• James Petticrew

    One of my lecturers in Bible College in Glasgow had been a PHD student of William Barclay of The Daily Study Bible fame. I remember him telling me how upset Barclay was sent numerous letters when his 21 year old daughter was killed in a boating accident telling him it was God’s will to kill her due to his theology. One of these letters is reffered to in his biography
    ” “I know why God killed your daughter. It was to save her from corruption by your heresies.”
    Barclay says in reply, “If I had known the writer’s address, I would have written back in pity, not anger, saying, as John Wesley once said, ’Your God is my devil.’”
    I am with Barclay on this one and not just because I am Scottish!

  • Jon Van Dop

    I grew up in a Christian Reformed congregation that taught the Heidelberg Catechism. “What is your only comfort in life and in death?” was a commonly asked question. As I read your article, I found myself sympathizing with Koop because I could understand the comfort that comes from knowing that God is in control. We don’t have to understand God’s plan, we just have to accept it- as hard as that might be.

    Then, I heard a Methodist sermon on grace and free will. It turned my perception of the theological world upside down because while it challenged my comfortable Calvinist perception regarding the nature of God, it also struck a deep note within me that it was true. Now I consider theodicy questions in light of how our human nature may have caused suffering rather than how God might be smiting this person in a Job-esque fashion.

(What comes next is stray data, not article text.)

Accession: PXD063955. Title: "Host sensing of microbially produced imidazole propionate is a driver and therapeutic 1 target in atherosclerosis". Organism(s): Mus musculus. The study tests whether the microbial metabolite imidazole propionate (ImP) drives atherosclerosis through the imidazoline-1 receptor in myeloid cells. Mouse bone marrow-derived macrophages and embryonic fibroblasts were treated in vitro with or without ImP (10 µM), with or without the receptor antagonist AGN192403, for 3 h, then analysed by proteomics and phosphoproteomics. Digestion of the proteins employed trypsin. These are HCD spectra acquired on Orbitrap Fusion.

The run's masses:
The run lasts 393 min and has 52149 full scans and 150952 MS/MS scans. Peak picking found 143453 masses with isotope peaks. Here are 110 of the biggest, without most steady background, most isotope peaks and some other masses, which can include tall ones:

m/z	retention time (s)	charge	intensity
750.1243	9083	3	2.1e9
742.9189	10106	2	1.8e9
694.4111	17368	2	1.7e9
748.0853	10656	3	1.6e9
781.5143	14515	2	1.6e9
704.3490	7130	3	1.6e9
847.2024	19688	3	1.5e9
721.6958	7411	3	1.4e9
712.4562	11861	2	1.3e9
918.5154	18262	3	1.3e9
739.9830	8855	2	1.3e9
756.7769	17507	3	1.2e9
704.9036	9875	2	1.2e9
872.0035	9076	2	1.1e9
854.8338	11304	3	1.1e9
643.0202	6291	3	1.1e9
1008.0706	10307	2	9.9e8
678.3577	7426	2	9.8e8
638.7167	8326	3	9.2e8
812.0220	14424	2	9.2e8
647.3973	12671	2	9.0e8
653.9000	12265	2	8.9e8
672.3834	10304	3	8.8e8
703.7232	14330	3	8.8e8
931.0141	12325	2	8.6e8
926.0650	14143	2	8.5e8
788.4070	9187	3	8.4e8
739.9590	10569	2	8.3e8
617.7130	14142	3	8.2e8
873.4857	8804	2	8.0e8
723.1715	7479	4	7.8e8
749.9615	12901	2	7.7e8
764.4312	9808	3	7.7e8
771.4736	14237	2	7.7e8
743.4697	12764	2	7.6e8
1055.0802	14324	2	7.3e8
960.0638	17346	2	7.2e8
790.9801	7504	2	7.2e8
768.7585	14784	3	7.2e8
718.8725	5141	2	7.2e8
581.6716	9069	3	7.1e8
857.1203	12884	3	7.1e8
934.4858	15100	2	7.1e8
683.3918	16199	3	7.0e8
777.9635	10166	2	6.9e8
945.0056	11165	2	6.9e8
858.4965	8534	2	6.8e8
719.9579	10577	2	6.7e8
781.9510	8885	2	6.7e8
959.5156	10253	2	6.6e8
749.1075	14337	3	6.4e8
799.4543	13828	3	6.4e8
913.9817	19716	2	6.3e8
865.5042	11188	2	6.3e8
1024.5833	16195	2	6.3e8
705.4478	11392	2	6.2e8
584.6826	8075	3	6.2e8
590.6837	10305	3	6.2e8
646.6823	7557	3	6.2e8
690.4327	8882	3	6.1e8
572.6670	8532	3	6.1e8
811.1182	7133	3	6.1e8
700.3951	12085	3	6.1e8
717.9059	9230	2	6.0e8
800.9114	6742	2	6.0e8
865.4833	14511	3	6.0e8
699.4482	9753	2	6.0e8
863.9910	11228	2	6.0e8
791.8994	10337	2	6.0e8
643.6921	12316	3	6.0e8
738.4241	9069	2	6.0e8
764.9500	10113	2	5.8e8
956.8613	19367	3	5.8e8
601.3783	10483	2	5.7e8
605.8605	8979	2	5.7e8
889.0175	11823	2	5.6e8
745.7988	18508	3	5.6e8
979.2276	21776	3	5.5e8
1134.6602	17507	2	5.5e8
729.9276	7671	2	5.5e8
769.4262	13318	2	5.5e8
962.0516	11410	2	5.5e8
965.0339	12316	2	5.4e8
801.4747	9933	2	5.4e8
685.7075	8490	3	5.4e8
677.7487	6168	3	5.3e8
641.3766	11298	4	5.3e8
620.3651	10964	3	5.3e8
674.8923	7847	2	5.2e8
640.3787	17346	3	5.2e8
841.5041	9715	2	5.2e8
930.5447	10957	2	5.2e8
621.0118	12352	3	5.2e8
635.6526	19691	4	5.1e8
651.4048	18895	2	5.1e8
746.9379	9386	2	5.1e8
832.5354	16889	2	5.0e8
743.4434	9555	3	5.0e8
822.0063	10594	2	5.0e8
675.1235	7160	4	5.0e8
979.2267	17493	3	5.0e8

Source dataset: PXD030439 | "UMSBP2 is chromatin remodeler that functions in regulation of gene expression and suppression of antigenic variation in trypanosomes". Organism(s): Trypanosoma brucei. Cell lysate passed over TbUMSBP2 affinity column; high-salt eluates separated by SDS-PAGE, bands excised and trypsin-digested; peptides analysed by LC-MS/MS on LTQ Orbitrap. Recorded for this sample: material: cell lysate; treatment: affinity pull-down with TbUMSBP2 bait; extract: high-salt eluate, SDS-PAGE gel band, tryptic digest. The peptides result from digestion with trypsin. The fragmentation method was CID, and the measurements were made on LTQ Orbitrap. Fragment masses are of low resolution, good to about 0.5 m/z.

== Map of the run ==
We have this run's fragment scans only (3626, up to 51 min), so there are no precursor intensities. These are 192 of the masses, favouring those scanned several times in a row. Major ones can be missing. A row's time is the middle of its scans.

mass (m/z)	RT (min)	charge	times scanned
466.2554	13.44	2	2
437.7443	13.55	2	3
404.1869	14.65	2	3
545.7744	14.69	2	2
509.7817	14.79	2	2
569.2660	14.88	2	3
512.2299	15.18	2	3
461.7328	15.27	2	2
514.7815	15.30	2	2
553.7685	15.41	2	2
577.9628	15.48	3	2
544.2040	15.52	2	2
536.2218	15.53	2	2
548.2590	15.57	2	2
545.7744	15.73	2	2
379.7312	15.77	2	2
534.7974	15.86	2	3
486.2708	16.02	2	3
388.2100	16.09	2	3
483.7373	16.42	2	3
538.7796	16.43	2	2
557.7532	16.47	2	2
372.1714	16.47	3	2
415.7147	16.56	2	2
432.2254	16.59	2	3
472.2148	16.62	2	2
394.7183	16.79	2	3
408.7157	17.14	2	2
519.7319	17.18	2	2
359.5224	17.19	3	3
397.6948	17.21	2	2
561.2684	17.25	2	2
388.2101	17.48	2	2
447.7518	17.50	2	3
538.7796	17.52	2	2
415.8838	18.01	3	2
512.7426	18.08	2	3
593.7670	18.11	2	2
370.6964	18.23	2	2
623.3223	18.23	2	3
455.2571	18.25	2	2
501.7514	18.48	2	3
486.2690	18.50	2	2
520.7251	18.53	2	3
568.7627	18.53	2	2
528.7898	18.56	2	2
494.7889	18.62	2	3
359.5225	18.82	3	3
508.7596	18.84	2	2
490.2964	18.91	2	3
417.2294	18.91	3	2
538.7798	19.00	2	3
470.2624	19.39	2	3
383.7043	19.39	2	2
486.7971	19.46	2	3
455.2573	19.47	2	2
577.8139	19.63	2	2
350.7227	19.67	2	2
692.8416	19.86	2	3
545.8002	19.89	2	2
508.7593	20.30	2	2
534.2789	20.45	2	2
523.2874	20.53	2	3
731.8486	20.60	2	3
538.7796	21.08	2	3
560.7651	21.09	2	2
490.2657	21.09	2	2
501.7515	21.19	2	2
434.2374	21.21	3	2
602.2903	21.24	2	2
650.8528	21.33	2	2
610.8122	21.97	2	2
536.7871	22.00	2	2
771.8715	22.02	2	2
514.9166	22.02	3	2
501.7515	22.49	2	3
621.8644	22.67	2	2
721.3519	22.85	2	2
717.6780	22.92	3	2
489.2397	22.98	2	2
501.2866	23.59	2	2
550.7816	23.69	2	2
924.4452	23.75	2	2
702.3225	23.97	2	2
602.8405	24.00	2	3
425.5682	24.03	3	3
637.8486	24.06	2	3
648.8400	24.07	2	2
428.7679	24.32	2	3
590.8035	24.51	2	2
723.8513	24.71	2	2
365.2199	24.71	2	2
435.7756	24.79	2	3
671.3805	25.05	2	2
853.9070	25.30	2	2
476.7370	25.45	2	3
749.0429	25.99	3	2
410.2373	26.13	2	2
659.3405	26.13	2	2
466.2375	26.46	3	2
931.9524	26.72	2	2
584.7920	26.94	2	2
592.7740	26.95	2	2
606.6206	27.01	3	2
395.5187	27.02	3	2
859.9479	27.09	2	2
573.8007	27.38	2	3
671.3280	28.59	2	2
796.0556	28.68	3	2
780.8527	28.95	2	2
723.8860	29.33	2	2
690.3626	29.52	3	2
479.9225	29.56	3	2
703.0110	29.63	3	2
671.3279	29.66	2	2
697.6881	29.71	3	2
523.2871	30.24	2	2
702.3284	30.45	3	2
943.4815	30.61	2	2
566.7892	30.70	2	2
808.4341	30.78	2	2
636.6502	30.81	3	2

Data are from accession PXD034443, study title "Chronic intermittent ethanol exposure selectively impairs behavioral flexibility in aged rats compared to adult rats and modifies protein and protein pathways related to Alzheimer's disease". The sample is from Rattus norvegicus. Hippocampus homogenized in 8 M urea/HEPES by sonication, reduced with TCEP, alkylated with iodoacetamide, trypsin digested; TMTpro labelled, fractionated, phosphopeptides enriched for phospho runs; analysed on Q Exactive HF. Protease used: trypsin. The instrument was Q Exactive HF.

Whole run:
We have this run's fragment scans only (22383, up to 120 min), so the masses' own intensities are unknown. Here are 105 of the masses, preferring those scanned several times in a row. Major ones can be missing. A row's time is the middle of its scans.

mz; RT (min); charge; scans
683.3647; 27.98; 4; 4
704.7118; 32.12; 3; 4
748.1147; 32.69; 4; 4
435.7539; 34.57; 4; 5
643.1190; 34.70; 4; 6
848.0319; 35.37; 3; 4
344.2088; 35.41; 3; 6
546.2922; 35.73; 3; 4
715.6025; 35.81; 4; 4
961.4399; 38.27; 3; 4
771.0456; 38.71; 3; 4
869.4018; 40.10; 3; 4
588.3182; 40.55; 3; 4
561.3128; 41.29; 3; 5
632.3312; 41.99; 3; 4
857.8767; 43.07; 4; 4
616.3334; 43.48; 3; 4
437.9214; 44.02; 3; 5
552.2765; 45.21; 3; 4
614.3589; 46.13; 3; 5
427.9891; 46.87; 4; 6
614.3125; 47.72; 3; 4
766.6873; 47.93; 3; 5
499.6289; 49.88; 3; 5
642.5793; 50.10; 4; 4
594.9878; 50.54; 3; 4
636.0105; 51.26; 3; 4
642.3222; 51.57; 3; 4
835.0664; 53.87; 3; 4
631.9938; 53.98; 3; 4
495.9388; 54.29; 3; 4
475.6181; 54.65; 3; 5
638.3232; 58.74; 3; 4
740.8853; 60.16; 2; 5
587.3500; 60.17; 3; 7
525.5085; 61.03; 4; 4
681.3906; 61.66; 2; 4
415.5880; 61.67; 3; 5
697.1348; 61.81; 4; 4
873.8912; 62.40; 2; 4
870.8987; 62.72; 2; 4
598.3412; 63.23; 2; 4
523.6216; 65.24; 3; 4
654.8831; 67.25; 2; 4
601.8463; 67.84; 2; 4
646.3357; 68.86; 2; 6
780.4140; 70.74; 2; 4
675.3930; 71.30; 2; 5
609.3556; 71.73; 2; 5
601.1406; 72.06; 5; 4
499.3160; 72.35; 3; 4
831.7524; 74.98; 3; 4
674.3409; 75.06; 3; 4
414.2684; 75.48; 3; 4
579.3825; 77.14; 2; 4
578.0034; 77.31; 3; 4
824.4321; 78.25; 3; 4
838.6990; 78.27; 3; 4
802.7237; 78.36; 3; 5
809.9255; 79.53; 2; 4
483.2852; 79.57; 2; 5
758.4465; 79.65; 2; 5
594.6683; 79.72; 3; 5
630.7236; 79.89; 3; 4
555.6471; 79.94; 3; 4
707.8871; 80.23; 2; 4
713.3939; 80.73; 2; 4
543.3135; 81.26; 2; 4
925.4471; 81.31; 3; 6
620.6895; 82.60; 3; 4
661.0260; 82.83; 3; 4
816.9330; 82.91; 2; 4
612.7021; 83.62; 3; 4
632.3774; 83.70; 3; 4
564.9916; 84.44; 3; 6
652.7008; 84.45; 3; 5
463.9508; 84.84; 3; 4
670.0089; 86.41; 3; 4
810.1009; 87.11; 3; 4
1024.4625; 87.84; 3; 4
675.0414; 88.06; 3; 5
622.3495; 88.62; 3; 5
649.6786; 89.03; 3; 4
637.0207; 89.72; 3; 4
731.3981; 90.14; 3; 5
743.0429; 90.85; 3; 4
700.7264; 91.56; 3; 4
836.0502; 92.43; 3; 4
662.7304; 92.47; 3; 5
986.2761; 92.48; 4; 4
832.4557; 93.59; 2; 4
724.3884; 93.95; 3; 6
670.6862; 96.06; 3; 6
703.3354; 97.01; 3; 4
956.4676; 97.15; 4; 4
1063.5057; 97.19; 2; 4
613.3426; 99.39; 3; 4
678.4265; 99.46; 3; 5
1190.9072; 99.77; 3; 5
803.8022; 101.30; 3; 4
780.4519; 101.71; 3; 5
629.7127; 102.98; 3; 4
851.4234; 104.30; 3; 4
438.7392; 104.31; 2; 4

And yet, I need to leave room for God too. I can’t go so far as to say that God never intervenes in the workings of this world. The Watchmaker argument doesn’t hold water for me. I recently read Heitzenrater’s, “Responsible Grace” and thought that it summer up how God reaches out to us and we then choose how we will respond. It makes sense and yet leaves room for comfort in the midst of crisis.

    At the end of the day, even now as a Methodist pastor, I struggle to give up the sense that I am not my own. I still like to think that I belong, “body and soul to my faithful savior Jesus Christ.” And perhaps that much at least is true. We belong to God, but we are also responsible to God as well.

  • Jack Harper

    When I went to bible college in the 80′s, I met a homeless man who was a Calvinist. I took him back to my dorm room so he could shower, but the dorm dad said he would have to leave. The homeless man resounded that he and I were the only saved people in this little college. He was obviously hurt by the rejection as I’m sure Koop was in losing his son the way he did. We have the privilege to look back and seeing that Dr. Koop was probably looking for a way to coup with his sons death and we can sympathize with him. You have to give credit to those who think God would kill their child and yet not be bitter towards him.

  • Steve Rogers

    “In my opinion, the proper response to that little girl’s pain (other than medical intervention which I’m sure was being tried) was prayer, not explanation.” Well said, Roger. I agree. AS subjective and inadequate as our theodicies may be, however, I find no fault with leaving the unexplainable in God’s hands. God’s sovereignty working all things for good is a much more comforting ideal than random accident or the devil’s whims being the reason why.

    • rogereolson

      It’s one thing to believe God can bring good out of innocent pain and suffering and something else to believe God planned it and rendered it certain. The former is a good God; the latter is hardly distinguishable from the devil.

      • J.E. Edwards